Fiction – Kindle edition; Faber & Faber; 73 pages; 2021. Review copy courtesy of the publisher via NetGalley.
Claire Keegan is a well regarded Irish writer best known for her short stories, which include the collections Antarctica (1999) and Walk the Blue Fields (2007), and her novella Foster (2010), which you can read for free on the New Yorker website if you wish to get a feel for her writing.
Her latest book, Small Things Like These, is being marketed as a novel, but it’s only 73 pages in length and feels more like an extended short story. It’s written in Keegan’s typical economical prose, but addresses big themes and big emotions.
It’s a beautiful portrait of a man carrying out a small act of defiance against the Catholic Church at a time when it controlled almost every facet of Irish life.
Ireland in the 1980s
The story is set in Ireland in 1985, a period of economic deprivation and political instability, when “the young people were emigrating, leaving for London and Boston, New York”.
Bill Furlong is a hard-working coal merchant who is married with five young daughters. But he’s stuck in a rut and is beginning to wonder what his life is all about. Christmas is approaching and there’s a lot to do to get all his deliveries completed on time.
What was it all for? Furlong wondered. The work and the constant worry. Getting up in the dark and making the deliveries, one after another, the whole day long, then coming home in the dark and trying to wash the black off himself and sitting into a dinner at the table and falling asleep before waking in the dark to meet a version of the same thing, yet again. Might things never change or develop into something else, or new? Lately, he had begun to wonder what mattered, apart from Eileen and the girls. He was touching forty but didn’t feel himself to be getting anywhere or making any kind of progress and could not but sometimes wonder what the days were for.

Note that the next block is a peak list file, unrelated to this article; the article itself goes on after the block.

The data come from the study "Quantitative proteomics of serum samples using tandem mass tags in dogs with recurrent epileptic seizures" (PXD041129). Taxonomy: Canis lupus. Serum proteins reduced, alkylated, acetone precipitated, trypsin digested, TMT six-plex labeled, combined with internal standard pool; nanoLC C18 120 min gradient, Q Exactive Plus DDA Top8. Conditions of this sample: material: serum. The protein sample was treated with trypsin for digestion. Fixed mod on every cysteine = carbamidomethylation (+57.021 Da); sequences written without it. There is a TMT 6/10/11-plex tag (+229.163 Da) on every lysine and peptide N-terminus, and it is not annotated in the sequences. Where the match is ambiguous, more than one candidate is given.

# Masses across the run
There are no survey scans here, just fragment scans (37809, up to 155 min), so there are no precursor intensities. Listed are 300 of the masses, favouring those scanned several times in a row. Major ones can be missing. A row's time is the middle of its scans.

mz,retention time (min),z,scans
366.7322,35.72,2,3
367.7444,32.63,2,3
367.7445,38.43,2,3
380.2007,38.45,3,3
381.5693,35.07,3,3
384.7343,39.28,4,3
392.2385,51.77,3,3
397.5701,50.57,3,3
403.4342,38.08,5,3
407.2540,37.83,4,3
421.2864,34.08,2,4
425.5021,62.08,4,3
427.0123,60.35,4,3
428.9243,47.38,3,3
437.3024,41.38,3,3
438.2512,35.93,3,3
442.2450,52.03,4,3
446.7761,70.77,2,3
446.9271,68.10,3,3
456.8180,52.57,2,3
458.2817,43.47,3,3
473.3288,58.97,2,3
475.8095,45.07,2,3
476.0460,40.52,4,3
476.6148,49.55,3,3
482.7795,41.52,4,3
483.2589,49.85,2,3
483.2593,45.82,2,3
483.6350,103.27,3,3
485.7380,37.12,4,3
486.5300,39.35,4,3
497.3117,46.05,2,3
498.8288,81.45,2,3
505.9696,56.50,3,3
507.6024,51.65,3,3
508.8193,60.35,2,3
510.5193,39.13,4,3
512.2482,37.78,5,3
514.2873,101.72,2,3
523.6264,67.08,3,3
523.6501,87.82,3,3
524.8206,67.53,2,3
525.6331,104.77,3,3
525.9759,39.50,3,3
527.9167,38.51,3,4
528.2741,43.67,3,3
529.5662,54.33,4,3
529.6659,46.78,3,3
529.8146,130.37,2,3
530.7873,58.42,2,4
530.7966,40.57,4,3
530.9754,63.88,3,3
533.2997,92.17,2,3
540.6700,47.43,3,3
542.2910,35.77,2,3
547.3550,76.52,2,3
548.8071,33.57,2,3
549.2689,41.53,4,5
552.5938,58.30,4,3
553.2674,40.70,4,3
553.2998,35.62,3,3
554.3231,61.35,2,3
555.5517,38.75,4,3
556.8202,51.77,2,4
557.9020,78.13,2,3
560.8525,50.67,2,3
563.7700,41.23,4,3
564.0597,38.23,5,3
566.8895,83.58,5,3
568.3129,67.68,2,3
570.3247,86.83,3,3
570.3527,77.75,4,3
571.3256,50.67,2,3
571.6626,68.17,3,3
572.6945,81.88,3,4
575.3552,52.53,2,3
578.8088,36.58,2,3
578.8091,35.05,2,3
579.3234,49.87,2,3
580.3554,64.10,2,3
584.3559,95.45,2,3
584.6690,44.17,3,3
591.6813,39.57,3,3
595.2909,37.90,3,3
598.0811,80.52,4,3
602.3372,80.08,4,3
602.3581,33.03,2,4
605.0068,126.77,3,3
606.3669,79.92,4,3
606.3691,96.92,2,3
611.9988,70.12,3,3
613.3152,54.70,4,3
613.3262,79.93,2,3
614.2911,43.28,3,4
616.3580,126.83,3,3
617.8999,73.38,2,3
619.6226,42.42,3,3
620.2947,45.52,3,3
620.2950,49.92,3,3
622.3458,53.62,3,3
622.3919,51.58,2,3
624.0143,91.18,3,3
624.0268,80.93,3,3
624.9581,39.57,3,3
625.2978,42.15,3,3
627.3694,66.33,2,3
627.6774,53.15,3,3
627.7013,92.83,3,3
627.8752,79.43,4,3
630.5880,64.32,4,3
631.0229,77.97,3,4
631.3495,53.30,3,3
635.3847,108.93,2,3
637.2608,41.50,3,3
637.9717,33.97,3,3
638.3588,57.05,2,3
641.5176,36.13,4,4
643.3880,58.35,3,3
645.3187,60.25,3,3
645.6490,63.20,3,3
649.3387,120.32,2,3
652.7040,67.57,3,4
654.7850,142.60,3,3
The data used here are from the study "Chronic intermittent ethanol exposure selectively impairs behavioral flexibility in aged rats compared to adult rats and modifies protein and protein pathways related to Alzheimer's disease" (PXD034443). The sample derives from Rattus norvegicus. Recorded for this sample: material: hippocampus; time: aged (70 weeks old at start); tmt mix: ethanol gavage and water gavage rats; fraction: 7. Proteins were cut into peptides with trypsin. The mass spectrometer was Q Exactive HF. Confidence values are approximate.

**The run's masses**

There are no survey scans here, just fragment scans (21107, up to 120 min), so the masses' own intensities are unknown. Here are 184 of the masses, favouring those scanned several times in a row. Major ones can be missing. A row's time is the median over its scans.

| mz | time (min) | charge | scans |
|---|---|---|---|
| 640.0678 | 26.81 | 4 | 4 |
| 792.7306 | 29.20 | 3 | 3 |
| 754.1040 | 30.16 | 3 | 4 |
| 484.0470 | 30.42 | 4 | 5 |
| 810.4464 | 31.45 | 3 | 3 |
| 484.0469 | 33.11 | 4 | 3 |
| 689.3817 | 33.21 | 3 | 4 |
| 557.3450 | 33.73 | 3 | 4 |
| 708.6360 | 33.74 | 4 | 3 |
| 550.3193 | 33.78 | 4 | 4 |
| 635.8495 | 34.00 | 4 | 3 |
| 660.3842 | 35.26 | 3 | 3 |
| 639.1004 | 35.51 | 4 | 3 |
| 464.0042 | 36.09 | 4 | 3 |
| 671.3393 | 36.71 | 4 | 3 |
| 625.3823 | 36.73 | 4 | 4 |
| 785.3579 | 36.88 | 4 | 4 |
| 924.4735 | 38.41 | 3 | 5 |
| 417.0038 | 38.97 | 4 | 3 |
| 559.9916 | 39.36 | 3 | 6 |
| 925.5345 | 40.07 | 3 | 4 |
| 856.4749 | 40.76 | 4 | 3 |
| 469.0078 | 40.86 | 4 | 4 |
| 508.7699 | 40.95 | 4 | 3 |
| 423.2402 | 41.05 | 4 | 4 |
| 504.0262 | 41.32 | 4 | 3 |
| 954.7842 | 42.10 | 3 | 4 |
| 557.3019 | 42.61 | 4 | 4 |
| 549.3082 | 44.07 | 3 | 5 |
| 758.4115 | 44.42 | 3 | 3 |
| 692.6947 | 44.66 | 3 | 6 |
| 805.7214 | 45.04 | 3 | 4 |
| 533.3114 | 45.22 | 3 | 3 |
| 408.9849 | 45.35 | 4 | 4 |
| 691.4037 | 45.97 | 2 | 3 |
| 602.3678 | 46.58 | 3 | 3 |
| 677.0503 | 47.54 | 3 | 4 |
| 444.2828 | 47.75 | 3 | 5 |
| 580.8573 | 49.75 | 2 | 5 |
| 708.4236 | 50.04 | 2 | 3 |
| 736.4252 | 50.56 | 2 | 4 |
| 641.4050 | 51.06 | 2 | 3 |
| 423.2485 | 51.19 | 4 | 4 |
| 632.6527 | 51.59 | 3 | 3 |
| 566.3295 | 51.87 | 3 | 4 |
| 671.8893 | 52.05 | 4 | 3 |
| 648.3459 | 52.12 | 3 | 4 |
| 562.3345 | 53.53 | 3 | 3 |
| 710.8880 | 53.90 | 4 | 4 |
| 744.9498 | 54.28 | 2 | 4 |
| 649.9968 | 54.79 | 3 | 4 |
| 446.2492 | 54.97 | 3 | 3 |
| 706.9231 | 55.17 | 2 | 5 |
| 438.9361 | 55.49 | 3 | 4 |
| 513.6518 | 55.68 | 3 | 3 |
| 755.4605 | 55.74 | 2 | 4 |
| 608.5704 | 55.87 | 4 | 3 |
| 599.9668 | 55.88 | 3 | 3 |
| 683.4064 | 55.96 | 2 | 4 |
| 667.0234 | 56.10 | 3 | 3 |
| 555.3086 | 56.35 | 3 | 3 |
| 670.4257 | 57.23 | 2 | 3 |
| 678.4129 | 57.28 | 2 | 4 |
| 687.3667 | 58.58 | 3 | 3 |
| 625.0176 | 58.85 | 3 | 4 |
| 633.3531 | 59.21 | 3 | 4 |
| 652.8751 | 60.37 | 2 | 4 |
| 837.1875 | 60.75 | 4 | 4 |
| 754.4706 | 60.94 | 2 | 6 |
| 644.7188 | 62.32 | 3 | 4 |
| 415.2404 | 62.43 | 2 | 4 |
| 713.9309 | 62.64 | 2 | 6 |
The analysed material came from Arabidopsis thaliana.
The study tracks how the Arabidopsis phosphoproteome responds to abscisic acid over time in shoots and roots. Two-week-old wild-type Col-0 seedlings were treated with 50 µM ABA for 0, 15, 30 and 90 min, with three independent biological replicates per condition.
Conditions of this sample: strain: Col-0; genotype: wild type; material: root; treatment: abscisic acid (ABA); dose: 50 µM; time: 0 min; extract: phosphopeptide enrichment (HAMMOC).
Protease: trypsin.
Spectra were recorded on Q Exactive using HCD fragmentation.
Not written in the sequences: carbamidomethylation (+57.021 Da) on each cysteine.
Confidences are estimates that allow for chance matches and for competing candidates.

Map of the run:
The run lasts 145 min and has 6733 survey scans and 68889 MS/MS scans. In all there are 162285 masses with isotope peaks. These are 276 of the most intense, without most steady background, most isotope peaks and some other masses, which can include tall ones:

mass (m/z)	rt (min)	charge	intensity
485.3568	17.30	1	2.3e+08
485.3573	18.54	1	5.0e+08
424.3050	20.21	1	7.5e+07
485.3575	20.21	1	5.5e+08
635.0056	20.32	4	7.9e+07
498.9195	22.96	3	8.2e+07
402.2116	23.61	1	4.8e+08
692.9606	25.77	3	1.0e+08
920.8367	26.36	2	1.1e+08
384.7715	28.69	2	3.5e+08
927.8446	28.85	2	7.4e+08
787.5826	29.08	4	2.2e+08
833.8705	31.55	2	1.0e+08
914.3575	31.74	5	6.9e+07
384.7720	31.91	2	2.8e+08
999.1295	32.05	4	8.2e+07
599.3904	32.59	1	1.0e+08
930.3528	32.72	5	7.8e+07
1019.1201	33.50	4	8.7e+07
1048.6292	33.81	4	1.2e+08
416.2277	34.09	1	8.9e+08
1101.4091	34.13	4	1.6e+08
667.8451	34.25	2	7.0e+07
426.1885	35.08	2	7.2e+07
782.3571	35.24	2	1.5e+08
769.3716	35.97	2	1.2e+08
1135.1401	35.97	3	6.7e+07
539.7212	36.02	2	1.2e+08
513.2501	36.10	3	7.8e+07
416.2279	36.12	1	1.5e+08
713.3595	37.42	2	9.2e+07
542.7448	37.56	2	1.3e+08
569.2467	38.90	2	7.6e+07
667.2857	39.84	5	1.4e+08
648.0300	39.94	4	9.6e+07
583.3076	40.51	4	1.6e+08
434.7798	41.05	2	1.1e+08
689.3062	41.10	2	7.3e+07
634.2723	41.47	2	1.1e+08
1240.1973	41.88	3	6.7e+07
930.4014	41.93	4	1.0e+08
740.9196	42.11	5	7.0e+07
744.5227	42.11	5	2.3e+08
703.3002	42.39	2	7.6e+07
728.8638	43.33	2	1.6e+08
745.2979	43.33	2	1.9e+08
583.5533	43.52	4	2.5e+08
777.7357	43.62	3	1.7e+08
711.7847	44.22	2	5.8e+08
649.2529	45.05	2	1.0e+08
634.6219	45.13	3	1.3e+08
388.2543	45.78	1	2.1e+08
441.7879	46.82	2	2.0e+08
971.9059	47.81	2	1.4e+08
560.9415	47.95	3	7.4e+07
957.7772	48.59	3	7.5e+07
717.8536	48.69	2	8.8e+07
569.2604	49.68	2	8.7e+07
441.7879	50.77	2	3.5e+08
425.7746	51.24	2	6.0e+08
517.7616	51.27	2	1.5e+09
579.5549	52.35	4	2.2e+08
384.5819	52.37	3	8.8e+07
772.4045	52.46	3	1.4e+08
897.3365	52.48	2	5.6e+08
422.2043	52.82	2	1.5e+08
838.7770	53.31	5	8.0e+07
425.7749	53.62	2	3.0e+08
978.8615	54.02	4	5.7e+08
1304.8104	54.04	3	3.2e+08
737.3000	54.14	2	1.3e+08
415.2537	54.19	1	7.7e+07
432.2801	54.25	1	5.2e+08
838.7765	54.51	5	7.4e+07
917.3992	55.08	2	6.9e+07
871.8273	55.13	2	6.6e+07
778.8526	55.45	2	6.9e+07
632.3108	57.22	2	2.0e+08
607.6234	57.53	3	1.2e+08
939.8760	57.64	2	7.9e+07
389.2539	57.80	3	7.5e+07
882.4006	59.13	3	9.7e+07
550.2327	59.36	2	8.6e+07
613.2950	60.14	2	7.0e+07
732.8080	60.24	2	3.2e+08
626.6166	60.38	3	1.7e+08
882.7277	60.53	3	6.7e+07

His mind keeps returning to his upbringing by a single mother, who was a domestic servant in a Big House when she fell pregnant at 16. At this time, unwed mothers were condemned and their children stigmatised. Bill was fortunate that Mrs Wilson, the widow who owned the Big House, was kindly and maternal.
When his mother’s trouble became known, and her people made it clear that they’d have no more to do with her, Mrs Wilson, instead of giving his mother her walking papers, told her she should stay on, and keep her work. On the morning Furlong was born, it was Mrs Wilson who had his mother taken into hospital, and had them brought home. It was the first of April, 1946, and some said the boy would turn out to be a fool.
But even now, all these decades later, he still feels tarnished by the knowledge that he was born out of wedlock and that he has no idea who his father is. The only real male role model in his life has been Ned, the farmhand at the Big House, with whom he still keeps in touch.
Where was his father now? Sometimes, he caught himself looking at older men, trying to find a physical resemblance, or listening out for some clue in the things people said. Surely some local knew who his father was – everyone had a father – and it didn’t seem likely that someone hadn’t ever said a word about it in his company for people were bound, he knew, to reveal not only themselves but what they knew, in conversation.
A visit to the convent
The pivotal moment in the story happens when Bill makes a delivery to the local convent — “a powerful-looking place on the hill at the far side of the river” — run by the Good Shepherd nuns. The nuns run a training school for girls on-site, along with a successful laundry business. Bill is aware of local rumours that the girls are of “low character” and that they work demanding hours in the laundry as a form of penance, but he has no proof, and what would he do about it anyway?
But when he discovers a thin, dishevelled and clearly frightened teenage girl locked in the coal shed, he begins to join the dots. Aware of his own five daughters at home and the knowledge of his own mother’s fate, he decides it’s time to do something to help. He is, in effect, paying forward Mrs Wilson’s kindness.
Small Things Like These is a short, powerful read, one that will linger in the mind for a long time. The author has dedicated it to the “women and children who suffered time in Ireland’s Magdalen laundries” and her afterword provides a brief history for those who aren’t aware of these scandalous Catholic institutions that housed unwed mothers and abused them.
Small Things Like These will be published in the UK on 21 October 2021 and in the US and Canada on 30 November 2021. In Australia, the Kindle edition will be available on 19 October.